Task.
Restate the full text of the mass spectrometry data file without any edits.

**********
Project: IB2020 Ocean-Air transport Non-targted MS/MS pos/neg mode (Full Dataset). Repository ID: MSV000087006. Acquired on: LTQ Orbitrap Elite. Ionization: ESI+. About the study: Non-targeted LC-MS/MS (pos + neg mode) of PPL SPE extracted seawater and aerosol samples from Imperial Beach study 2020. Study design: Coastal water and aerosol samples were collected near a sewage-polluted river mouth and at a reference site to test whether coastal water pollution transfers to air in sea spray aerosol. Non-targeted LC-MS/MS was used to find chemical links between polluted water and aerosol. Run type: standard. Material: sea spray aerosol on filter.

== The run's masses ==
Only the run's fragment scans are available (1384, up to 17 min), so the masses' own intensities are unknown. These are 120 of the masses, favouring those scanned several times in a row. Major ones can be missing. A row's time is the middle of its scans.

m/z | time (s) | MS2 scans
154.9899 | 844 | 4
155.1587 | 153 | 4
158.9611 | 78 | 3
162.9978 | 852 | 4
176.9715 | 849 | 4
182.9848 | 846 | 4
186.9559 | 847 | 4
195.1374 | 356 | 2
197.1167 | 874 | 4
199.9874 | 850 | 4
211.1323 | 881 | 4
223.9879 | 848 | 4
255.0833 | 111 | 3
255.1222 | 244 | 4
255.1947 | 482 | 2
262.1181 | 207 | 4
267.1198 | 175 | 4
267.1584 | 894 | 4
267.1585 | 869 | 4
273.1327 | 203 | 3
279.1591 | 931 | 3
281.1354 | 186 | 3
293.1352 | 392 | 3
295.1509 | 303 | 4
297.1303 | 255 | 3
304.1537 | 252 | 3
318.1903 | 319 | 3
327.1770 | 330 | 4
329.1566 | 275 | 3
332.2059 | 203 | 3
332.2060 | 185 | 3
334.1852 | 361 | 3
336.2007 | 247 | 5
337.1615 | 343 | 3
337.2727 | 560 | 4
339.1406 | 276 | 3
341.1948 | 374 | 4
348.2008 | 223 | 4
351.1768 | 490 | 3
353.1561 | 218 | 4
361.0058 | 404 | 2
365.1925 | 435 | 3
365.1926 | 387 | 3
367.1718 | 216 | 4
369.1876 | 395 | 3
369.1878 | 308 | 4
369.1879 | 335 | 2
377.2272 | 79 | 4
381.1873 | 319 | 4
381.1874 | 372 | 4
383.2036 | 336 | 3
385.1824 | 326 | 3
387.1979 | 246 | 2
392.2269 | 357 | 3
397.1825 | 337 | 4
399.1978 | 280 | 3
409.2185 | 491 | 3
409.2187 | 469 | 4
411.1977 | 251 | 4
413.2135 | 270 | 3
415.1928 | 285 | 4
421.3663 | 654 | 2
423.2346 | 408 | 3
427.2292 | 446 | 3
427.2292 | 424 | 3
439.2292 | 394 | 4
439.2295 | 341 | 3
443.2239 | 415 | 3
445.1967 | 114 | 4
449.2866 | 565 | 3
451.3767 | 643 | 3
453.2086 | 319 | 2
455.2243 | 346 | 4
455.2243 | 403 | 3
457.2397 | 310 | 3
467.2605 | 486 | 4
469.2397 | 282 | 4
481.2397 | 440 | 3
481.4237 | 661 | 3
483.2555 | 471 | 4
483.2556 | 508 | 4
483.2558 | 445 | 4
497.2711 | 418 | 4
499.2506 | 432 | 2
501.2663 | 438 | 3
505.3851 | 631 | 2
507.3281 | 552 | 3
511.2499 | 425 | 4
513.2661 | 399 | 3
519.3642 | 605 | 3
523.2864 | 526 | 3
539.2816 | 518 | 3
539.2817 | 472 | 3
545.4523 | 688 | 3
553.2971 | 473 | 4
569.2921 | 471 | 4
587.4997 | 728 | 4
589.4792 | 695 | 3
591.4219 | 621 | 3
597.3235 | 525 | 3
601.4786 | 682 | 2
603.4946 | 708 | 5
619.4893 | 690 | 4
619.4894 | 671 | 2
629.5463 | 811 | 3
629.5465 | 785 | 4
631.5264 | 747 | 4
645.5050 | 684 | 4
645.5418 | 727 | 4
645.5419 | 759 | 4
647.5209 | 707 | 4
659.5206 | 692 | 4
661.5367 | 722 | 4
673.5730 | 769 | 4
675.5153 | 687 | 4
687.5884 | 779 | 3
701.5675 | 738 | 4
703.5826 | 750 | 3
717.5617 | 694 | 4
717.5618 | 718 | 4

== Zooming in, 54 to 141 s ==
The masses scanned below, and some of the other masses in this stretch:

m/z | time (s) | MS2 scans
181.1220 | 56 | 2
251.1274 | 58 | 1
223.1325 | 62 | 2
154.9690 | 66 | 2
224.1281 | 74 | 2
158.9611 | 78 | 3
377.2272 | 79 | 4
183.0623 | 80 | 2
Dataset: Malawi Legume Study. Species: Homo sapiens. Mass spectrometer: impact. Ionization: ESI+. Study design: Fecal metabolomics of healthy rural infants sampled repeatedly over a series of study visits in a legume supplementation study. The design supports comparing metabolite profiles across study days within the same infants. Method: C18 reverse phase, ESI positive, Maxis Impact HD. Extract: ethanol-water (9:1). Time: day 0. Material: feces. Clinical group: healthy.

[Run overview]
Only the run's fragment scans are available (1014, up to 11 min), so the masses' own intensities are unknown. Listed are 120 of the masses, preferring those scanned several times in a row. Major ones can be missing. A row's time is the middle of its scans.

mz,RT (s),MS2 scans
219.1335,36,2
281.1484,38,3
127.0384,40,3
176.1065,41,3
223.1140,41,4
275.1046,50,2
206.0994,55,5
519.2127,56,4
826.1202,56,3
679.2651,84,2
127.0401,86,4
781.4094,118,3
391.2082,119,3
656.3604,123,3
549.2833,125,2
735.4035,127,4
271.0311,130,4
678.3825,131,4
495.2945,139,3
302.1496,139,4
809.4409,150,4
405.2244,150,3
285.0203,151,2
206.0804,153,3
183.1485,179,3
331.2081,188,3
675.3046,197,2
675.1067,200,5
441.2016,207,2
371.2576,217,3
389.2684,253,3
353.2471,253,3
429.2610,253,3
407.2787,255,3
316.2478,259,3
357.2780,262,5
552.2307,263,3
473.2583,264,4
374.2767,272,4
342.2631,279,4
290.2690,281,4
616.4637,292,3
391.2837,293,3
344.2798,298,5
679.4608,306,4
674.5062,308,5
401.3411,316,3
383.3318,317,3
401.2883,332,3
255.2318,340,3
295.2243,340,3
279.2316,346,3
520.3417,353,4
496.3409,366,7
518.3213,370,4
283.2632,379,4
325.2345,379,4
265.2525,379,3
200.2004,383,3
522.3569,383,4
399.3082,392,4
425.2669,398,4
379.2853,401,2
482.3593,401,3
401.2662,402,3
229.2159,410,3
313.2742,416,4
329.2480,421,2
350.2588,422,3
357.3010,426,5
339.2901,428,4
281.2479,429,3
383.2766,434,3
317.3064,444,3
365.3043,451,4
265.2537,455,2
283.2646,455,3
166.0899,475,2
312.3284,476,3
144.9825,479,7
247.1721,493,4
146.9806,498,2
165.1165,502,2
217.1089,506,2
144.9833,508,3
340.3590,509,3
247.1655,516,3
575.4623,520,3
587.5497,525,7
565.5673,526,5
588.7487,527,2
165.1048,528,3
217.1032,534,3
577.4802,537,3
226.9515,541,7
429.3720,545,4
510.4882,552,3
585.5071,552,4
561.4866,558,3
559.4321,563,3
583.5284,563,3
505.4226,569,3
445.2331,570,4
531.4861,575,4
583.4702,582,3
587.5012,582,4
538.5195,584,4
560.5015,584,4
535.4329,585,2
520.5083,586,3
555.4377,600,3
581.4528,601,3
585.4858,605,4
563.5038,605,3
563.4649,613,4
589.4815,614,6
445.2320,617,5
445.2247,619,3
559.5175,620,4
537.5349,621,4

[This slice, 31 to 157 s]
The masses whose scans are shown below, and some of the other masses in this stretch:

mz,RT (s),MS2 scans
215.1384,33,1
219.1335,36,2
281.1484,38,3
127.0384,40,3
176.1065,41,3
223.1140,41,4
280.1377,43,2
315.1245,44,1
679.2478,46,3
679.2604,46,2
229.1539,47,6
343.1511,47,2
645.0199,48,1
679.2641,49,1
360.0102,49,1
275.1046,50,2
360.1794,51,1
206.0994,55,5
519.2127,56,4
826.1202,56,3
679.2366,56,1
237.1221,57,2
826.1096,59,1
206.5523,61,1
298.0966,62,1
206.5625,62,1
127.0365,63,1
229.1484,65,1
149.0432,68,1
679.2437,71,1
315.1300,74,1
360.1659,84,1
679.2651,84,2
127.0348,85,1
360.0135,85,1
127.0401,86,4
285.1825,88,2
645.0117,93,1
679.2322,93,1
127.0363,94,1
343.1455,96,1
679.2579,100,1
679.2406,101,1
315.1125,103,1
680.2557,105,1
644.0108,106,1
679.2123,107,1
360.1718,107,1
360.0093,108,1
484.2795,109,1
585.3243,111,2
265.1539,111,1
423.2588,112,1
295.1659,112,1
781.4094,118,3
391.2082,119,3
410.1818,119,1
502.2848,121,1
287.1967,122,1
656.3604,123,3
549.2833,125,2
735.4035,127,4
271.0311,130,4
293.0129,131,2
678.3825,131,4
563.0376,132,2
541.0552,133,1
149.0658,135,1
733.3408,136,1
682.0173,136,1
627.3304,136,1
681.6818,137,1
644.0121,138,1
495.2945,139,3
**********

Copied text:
Project: IB2020 Ocean-Air transport Non-targted MS/MS pos/neg mode (Full Dataset). Repository ID: MSV000087006. Acquired on: LTQ Orbitrap Elite. Ionization: ESI+. About the study: Non-targeted LC-MS/MS (pos + neg mode) of PPL SPE extracted seawater and aerosol samples from Imperial Beach study 2020. Study design: Coastal water and aerosol samples were collected near a sewage-polluted river mouth and at a reference site to test whether coastal water pollution transfers to air in sea spray aerosol. Non-targeted LC-MS/MS was used to find chemical links between polluted water and aerosol. Run type: standard. Material: sea spray aerosol on filter.

== The run's masses ==
Only the run's fragment scans are available (1384, up to 17 min), so the masses' own intensities are unknown. These are 120 of the masses, favouring those scanned several times in a row. Major ones can be missing. A row's time is the middle of its scans.

m/z | time (s) | MS2 scans
154.9899 | 844 | 4
155.1587 | 153 | 4
158.9611 | 78 | 3
162.9978 | 852 | 4
176.9715 | 849 | 4
182.9848 | 846 | 4
186.9559 | 847 | 4
195.1374 | 356 | 2
197.1167 | 874 | 4
199.9874 | 850 | 4
211.1323 | 881 | 4
223.9879 | 848 | 4
255.0833 | 111 | 3
255.1222 | 244 | 4
255.1947 | 482 | 2
262.1181 | 207 | 4
267.1198 | 175 | 4
267.1584 | 894 | 4
267.1585 | 869 | 4
273.1327 | 203 | 3
279.1591 | 931 | 3
281.1354 | 186 | 3
293.1352 | 392 | 3
295.1509 | 303 | 4
297.1303 | 255 | 3
304.1537 | 252 | 3
318.1903 | 319 | 3
327.1770 | 330 | 4
329.1566 | 275 | 3
332.2059 | 203 | 3
332.2060 | 185 | 3
334.1852 | 361 | 3
336.2007 | 247 | 5
337.1615 | 343 | 3
337.2727 | 560 | 4
339.1406 | 276 | 3
341.1948 | 374 | 4
348.2008 | 223 | 4
351.1768 | 490 | 3
353.1561 | 218 | 4
361.0058 | 404 | 2
365.1925 | 435 | 3
365.1926 | 387 | 3
367.1718 | 216 | 4
369.1876 | 395 | 3
369.1878 | 308 | 4
369.1879 | 335 | 2
377.2272 | 79 | 4
381.1873 | 319 | 4
381.1874 | 372 | 4
383.2036 | 336 | 3
385.1824 | 326 | 3
387.1979 | 246 | 2
392.2269 | 357 | 3
397.1825 | 337 | 4
399.1978 | 280 | 3
409.2185 | 491 | 3
409.2187 | 469 | 4
411.1977 | 251 | 4
413.2135 | 270 | 3
415.1928 | 285 | 4
421.3663 | 654 | 2
423.2346 | 408 | 3
427.2292 | 446 | 3
427.2292 | 424 | 3
439.2292 | 394 | 4
439.2295 | 341 | 3
443.2239 | 415 | 3
445.1967 | 114 | 4
449.2866 | 565 | 3
451.3767 | 643 | 3
453.2086 | 319 | 2
455.2243 | 346 | 4
455.2243 | 403 | 3
457.2397 | 310 | 3
467.2605 | 486 | 4
469.2397 | 282 | 4
481.2397 | 440 | 3
481.4237 | 661 | 3
483.2555 | 471 | 4
483.2556 | 508 | 4
483.2558 | 445 | 4
497.2711 | 418 | 4
499.2506 | 432 | 2
501.2663 | 438 | 3
505.3851 | 631 | 2
507.3281 | 552 | 3
511.2499 | 425 | 4
513.2661 | 399 | 3
519.3642 | 605 | 3
523.2864 | 526 | 3
539.2816 | 518 | 3
539.2817 | 472 | 3
545.4523 | 688 | 3
553.2971 | 473 | 4
569.2921 | 471 | 4
587.4997 | 728 | 4
589.4792 | 695 | 3
591.4219 | 621 | 3
597.3235 | 525 | 3
601.4786 | 682 | 2
603.4946 | 708 | 5
619.4893 | 690 | 4
619.4894 | 671 | 2
629.5463 | 811 | 3
629.5465 | 785 | 4
631.5264 | 747 | 4
645.5050 | 684 | 4
645.5418 | 727 | 4
645.5419 | 759 | 4
647.5209 | 707 | 4
659.5206 | 692 | 4
661.5367 | 722 | 4
673.5730 | 769 | 4
675.5153 | 687 | 4
687.5884 | 779 | 3
701.5675 | 738 | 4
703.5826 | 750 | 3
717.5617 | 694 | 4
717.5618 | 718 | 4

== Zooming in, 54 to 141 s ==
The masses scanned below, and some of the other masses in this stretch:

m/z | time (s) | MS2 scans
181.1220 | 56 | 2
251.1274 | 58 | 1
223.1325 | 62 | 2
154.9690 | 66 | 2
224.1281 | 74 | 2
158.9611 | 78 | 3
377.2272 | 79 | 4
183.0623 | 80 | 2
Dataset: Malawi Legume Study. Species: Homo sapiens. Mass spectrometer: impact. Ionization: ESI+. Study design: Fecal metabolomics of healthy rural infants sampled repeatedly over a series of study visits in a legume supplementation study. The design supports comparing metabolite profiles across study days within the same infants. Method: C18 reverse phase, ESI positive, Maxis Impact HD. Extract: ethanol-water (9:1). Time: day 0. Material: feces. Clinical group: healthy.

[Run overview]
Only the run's fragment scans are available (1014, up to 11 min), so the masses' own intensities are unknown. Listed are 120 of the masses, preferring those scanned several times in a row. Major ones can be missing. A row's time is the middle of its scans.

mz,RT (s),MS2 scans
219.1335,36,2
281.1484,38,3
127.0384,40,3
176.1065,41,3
223.1140,41,4
275.1046,50,2
206.0994,55,5
519.2127,56,4
826.1202,56,3
679.2651,84,2
127.0401,86,4
781.4094,118,3
391.2082,119,3
656.3604,123,3
549.2833,125,2
735.4035,127,4
271.0311,130,4
678.3825,131,4
495.2945,139,3
302.1496,139,4
809.4409,150,4
405.2244,150,3
285.0203,151,2
206.0804,153,3
183.1485,179,3
331.2081,188,3
675.3046,197,2
675.1067,200,5
441.2016,207,2
371.2576,217,3
389.2684,253,3
353.2471,253,3
429.2610,253,3
407.2787,255,3
316.2478,259,3
357.2780,262,5
552.2307,263,3
473.2583,264,4
374.2767,272,4
342.2631,279,4
290.2690,281,4
616.4637,292,3
391.2837,293,3
344.2798,298,5
679.4608,306,4
674.5062,308,5
401.3411,316,3
383.3318,317,3
401.2883,332,3
255.2318,340,3
295.2243,340,3
279.2316,346,3
520.3417,353,4
496.3409,366,7
518.3213,370,4
283.2632,379,4
325.2345,379,4
265.2525,379,3
200.2004,383,3
522.3569,383,4
399.3082,392,4
425.2669,398,4
379.2853,401,2
482.3593,401,3
401.2662,402,3
229.2159,410,3
313.2742,416,4
329.2480,421,2
350.2588,422,3
357.3010,426,5
339.2901,428,4
281.2479,429,3
383.2766,434,3
317.3064,444,3
365.3043,451,4
265.2537,455,2
283.2646,455,3
166.0899,475,2
312.3284,476,3
144.9825,479,7
247.1721,493,4
146.9806,498,2
165.1165,502,2
217.1089,506,2
144.9833,508,3
340.3590,509,3
247.1655,516,3
575.4623,520,3
587.5497,525,7
565.5673,526,5
588.7487,527,2
165.1048,528,3
217.1032,534,3
577.4802,537,3
226.9515,541,7
429.3720,545,4
510.4882,552,3
585.5071,552,4
561.4866,558,3
559.4321,563,3
583.5284,563,3
505.4226,569,3
445.2331,570,4
531.4861,575,4
583.4702,582,3
587.5012,582,4
538.5195,584,4
560.5015,584,4
535.4329,585,2
520.5083,586,3
555.4377,600,3
581.4528,601,3
585.4858,605,4
563.5038,605,3
563.4649,613,4
589.4815,614,6
445.2320,617,5
445.2247,619,3
559.5175,620,4
537.5349,621,4

[This slice, 31 to 157 s]
The masses whose scans are shown below, and some of the other masses in this stretch:

mz,RT (s),MS2 scans
215.1384,33,1
219.1335,36,2
281.1484,38,3
127.0384,40,3
176.1065,41,3
223.1140,41,4
280.1377,43,2
315.1245,44,1
679.2478,46,3
679.2604,46,2
229.1539,47,6
343.1511,47,2
645.0199,48,1
679.2641,49,1
360.0102,49,1
275.1046,50,2
360.1794,51,1
206.0994,55,5
519.2127,56,4
826.1202,56,3
679.2366,56,1
237.1221,57,2
826.1096,59,1
206.5523,61,1
298.0966,62,1
206.5625,62,1
127.0365,63,1
229.1484,65,1
149.0432,68,1
679.2437,71,1
315.1300,74,1
360.1659,84,1
679.2651,84,2
127.0348,85,1
360.0135,85,1
127.0401,86,4
285.1825,88,2
645.0117,93,1
679.2322,93,1
127.0363,94,1
343.1455,96,1
679.2579,100,1
679.2406,101,1
315.1125,103,1
680.2557,105,1
644.0108,106,1
679.2123,107,1
360.1718,107,1
360.0093,108,1
484.2795,109,1
585.3243,111,2
265.1539,111,1
423.2588,112,1
295.1659,112,1
781.4094,118,3
391.2082,119,3
410.1818,119,1
502.2848,121,1
287.1967,122,1
656.3604,123,3
549.2833,125,2
735.4035,127,4
271.0311,130,4
293.0129,131,2
678.3825,131,4
563.0376,132,2
541.0552,133,1
149.0658,135,1
733.3408,136,1
682.0173,136,1
627.3304,136,1
681.6818,137,1
644.0121,138,1
495.2945,139,3